The music for “Looking” was intended to be very ethereal, and to bring to mind those places you might go through and the quest and possibly even the finding of it. If you had to lay any ethnicity on it, it’s difficult. You can hear low voices, which sound vaguely like Russian baritone choir voices or Tibetan monks chanting. And when the 12-string comes in, it’s played with a slide and so is kind of American sounding, but the effects on it put it outside nationality and in something other than earthly, mundane space. Musically, the point is then made, this is not about anyplace in particular, but about something which, though it may seem familiar, is very much “other”. This takes the “paradise” concept out of anybody’s grasp or agenda and places it back floating in the ether where it belongs.

The “Paradise” pieces- “Looking For Paradise”, “Sanctuary”, and “Paradise Is Where You Find It”- are all linked by the recurring melody played on 12-string. There are sets of recurring themes and variations throughout the album. Most of these occur in pairs but this one, being the main one, is in thirds, to bracket the album. They were placed roughly at the beginning, middle and end. I then built the album inward from the edges by taking the pairs of related pieces and placing them as equidistant as possible from the middle. Along with the matched pairs were pieces that stood alone; these were put in to provide variety and contrast from the repetition, yet were still (I felt) consistent with the conceptual focus and mood of the album. I placed these in between pieces that were part of sets.

3. Nad (2:16)


“Nad” is the name for a real phenomenon, widely reported. The late, great D. Scott Rogo did a couple of really good books about it. It’s a kind of “music of the spheres” sound, the heavenly choir sort of thing. I’ve actually heard it, once, when I was very sick as a child, part of an experience that I later discovered had all the traits of a near death experience. Unfortunately I didn’t come anywhere close to capturing the sound on this track. I frankly don’t think it’s possible. It’s as if you’re hearing the fundamental vibration of everything in the universe. It’s actually not easy to focus on any one part of it, which is what makes it so hard to describe or duplicate. Just the same, it’s something I hope to try again to approximate, one day, in the hope that I might get closer.

The vocal/choir instrumentation of "Nad" is mirrored 3 tracks in from the end of the album by "Of Brief Stays", which also has a similar loop structure/arrangement.

4. Sahara, 1909 (7:29)

floor tom, snare, cymbal, 7-string

I had originally intended to do a track around the idea of Aleister Crowley’s trip to Bou Saada in the Sahara in 1909. During this trip he encountered the demon Choronzon, spirit of dispersion, while “scrying the aethers”- a method of obtaining visions of increasingly higher symbolic realms through use of Enochian magick. But then I thought that maybe that was too specific and that I shouldn’t really tell people what to imagine. So before I started recording I decided to come up with a few more scenarios around this desert motif, so that while I worked I might produce a few more elements for people to work up their own interpretations around. I imagined a military expedition getting hopelessly lost and becoming a ghost brigade. Maybe they died in a sandstorm and reappear suddenly to claim people who wander solitary through the desert. Maybe they survived a battle, got lost and met Choronzon, who escaped the circle and was never successfully banished, and so roamed the area looking for victims. The Crowley story and the “expedition” motif were very present in my mind as I did the tracks. But the main things I tried to think about while I recorded were the time period, the location, and the feeling that something very intense and frightening and weird happened. Ultimately I didn’t want to get more specific than that. That’s why it ended up being “Sahara 1909” and not “Bou Saada”, Sahara being more general and so probably more evocative for a wider range of people.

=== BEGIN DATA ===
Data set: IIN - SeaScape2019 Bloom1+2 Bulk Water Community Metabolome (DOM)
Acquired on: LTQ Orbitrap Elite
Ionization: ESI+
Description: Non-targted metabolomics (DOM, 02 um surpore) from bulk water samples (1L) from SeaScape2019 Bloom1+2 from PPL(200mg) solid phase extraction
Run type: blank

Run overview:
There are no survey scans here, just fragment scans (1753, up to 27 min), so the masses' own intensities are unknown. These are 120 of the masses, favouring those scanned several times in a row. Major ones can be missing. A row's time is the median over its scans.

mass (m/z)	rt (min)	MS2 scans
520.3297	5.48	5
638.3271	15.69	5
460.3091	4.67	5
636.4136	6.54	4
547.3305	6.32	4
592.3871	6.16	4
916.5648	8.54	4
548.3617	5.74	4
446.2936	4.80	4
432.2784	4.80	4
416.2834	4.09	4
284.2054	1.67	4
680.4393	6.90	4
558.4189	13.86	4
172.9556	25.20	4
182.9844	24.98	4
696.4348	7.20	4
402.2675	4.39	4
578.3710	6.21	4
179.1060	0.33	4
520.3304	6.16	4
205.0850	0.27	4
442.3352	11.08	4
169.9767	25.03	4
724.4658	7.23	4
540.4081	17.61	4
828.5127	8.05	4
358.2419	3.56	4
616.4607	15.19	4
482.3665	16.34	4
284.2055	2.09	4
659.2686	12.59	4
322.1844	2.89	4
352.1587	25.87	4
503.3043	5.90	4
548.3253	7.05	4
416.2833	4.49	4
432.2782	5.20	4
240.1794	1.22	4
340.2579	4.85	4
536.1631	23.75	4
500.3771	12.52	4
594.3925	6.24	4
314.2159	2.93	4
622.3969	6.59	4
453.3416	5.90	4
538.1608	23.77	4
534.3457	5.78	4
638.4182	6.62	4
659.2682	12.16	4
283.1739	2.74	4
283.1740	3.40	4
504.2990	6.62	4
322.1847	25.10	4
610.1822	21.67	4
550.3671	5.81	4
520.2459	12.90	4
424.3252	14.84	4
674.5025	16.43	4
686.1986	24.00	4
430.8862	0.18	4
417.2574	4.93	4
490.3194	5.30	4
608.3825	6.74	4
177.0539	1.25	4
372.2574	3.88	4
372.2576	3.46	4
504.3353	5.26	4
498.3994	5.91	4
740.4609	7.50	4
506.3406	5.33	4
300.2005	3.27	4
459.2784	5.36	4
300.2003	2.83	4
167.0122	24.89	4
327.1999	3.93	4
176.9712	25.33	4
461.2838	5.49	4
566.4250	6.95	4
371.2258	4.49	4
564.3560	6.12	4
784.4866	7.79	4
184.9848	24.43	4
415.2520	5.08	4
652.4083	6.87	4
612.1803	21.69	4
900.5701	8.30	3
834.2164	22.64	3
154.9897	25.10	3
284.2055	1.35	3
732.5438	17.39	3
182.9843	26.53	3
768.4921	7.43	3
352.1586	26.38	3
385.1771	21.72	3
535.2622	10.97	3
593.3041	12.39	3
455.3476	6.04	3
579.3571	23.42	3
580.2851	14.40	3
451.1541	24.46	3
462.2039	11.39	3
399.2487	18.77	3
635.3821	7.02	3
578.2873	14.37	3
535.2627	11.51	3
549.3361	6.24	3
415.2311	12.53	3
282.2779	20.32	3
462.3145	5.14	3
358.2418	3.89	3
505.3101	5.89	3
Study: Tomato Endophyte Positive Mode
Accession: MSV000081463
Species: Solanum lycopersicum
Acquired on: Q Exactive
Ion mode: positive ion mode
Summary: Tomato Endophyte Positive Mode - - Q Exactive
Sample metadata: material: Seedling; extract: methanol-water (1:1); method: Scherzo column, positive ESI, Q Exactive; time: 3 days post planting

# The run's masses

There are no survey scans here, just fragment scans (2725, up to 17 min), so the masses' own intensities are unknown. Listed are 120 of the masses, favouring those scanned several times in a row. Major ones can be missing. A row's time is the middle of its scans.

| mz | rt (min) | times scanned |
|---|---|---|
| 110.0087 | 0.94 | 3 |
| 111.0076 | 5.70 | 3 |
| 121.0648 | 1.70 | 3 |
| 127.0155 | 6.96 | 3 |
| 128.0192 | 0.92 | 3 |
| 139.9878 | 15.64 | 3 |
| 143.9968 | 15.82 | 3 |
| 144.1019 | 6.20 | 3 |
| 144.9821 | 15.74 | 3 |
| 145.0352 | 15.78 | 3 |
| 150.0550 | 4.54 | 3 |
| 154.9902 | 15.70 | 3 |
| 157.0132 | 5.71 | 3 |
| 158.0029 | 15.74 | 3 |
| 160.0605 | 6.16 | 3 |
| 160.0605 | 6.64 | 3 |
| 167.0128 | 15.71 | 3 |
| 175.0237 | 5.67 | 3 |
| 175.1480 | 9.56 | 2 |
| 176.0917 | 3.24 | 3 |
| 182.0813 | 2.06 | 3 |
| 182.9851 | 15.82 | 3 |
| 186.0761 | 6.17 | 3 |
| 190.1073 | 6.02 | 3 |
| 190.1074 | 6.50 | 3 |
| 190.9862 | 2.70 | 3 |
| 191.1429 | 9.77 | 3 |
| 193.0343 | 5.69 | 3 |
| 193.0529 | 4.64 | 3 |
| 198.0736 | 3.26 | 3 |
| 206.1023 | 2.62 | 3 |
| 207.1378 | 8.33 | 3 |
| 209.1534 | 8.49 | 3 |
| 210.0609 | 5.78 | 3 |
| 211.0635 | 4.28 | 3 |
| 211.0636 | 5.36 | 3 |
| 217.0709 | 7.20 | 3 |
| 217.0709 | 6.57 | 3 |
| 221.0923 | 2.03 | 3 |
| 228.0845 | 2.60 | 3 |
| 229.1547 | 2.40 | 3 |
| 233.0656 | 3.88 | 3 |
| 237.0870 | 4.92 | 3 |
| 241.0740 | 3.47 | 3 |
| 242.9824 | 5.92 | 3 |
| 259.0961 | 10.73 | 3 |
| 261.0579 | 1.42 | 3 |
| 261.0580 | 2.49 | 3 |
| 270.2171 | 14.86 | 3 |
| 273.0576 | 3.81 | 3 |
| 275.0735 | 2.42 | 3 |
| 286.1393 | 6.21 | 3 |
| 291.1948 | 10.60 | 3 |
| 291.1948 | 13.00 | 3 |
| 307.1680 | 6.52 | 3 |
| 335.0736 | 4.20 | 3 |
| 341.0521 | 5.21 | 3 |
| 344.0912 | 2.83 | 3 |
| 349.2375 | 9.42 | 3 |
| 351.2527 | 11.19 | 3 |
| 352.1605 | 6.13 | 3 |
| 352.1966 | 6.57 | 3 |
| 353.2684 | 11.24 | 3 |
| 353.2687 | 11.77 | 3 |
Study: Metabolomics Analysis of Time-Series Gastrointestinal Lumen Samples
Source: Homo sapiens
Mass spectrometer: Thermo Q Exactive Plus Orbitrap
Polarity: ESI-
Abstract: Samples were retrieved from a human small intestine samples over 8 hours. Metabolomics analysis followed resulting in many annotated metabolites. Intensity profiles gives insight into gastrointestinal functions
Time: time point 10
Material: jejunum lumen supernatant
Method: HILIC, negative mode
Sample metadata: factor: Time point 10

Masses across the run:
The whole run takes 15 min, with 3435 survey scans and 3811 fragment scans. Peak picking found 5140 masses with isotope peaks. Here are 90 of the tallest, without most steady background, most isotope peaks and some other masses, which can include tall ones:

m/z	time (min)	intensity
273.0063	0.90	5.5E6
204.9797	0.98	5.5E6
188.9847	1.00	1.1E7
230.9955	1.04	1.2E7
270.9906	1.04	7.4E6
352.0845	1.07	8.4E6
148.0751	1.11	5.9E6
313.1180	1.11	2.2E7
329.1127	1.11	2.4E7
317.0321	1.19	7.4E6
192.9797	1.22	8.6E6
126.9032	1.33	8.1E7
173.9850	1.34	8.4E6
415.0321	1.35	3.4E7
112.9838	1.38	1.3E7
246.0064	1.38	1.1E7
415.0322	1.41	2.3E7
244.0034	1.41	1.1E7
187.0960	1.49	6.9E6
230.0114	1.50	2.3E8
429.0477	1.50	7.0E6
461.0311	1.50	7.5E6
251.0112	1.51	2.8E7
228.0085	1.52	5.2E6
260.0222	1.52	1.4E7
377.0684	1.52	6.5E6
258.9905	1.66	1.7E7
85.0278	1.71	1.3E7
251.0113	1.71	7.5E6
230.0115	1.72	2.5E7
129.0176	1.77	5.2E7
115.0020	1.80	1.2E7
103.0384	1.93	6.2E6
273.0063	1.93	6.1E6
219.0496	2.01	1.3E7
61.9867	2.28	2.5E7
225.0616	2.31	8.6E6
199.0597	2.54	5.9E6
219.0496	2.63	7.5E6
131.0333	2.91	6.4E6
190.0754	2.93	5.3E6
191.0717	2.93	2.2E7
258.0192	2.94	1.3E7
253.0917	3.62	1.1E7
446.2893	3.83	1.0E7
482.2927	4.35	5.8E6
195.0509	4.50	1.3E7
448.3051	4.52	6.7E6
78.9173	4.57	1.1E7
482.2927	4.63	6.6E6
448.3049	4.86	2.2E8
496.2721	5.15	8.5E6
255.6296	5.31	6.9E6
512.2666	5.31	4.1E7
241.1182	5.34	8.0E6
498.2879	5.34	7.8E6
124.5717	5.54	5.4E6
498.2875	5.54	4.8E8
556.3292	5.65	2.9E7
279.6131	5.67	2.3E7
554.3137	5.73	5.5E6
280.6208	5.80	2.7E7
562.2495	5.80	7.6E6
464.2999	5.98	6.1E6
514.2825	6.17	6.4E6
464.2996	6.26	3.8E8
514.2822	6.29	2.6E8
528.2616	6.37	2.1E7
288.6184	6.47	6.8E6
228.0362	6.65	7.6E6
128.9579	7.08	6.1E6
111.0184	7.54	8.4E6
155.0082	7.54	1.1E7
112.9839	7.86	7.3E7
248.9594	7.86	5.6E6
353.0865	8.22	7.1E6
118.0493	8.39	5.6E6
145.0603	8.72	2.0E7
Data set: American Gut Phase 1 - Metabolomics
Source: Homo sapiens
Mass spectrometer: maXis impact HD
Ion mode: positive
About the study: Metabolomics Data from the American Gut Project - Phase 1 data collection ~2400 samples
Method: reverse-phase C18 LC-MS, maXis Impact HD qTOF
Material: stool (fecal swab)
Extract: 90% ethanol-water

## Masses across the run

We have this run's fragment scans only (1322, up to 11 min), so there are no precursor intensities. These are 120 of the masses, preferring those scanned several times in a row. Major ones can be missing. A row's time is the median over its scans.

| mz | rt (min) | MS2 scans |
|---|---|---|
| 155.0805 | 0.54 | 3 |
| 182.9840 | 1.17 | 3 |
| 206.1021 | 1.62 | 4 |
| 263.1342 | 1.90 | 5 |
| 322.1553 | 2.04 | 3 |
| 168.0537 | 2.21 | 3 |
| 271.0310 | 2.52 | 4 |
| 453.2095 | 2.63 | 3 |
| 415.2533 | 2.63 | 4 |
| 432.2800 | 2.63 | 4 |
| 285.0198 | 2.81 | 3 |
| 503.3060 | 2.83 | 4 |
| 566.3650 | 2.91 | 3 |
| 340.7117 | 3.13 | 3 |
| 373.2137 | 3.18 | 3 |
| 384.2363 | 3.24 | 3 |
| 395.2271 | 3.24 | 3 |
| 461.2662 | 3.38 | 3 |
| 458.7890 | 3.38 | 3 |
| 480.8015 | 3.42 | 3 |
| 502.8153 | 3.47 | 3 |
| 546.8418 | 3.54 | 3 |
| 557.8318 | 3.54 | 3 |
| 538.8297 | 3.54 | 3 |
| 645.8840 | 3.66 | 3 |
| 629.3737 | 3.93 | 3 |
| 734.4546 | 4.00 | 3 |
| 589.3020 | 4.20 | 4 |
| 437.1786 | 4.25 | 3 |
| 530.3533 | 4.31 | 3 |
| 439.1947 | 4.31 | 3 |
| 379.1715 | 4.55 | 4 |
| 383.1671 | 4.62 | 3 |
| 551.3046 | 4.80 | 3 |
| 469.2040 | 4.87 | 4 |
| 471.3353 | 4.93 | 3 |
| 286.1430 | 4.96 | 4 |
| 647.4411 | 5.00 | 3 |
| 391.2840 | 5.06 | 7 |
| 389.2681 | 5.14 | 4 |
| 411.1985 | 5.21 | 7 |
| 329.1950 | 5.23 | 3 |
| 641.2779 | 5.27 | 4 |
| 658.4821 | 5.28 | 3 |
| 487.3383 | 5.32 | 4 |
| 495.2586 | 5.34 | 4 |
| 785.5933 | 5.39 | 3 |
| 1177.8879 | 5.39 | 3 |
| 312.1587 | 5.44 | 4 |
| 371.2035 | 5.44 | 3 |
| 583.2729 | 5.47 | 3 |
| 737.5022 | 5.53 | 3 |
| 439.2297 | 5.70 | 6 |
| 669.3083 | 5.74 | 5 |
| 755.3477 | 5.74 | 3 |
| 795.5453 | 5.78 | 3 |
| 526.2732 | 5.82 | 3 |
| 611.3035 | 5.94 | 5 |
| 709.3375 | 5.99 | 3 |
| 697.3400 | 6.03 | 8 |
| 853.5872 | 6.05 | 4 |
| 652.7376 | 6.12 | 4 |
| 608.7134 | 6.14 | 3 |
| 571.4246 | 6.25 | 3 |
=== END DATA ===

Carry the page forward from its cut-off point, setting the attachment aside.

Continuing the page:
The melody that’s whistled at the beginning just came out of me once the tape was rolling, and it felt almost like it came through me. I love moments like that, especially when they’re part of a recording.

"Sahara 1909" would seem to be a stand-alone, but the insect noises in it recur near the end of the album on "Wednesday 10 PM", and were created the same way, with guitar.

5. Congruence Asserts Its Presence (1:08)


"Congruence Asserts Its Presence" got its name because it actually follows "Sahara" on the master tape, exactly as you hear it on CD, but how that happened was a freak thing. "Congruence" was all recorded on one track, but it was too long and I ended up wiping most of it so that I could record "Sahara". It turns out I must have wiped exactly 7:29. The last sound on "Sahara" was NOT on the same track as "Congruence" (I think it was on 2 and "Congruence" was on 4), and as I usually do to cut down on hiss, I'd stopped recording on the other tracks when I'd finished them. So anything underneath would have shown through. And I certainly hadn't timed either what I'd wiped off the tape or the new recording. Yet somehow I faded out the very last note of "Sahara" so that it coincided exactly with the sudden beginning of "Congruence"! Couldn't have planned it if I tried. So the segueway seems normal enough, but isn't- it was a very extreme sort of coincidence. Perfect for this album!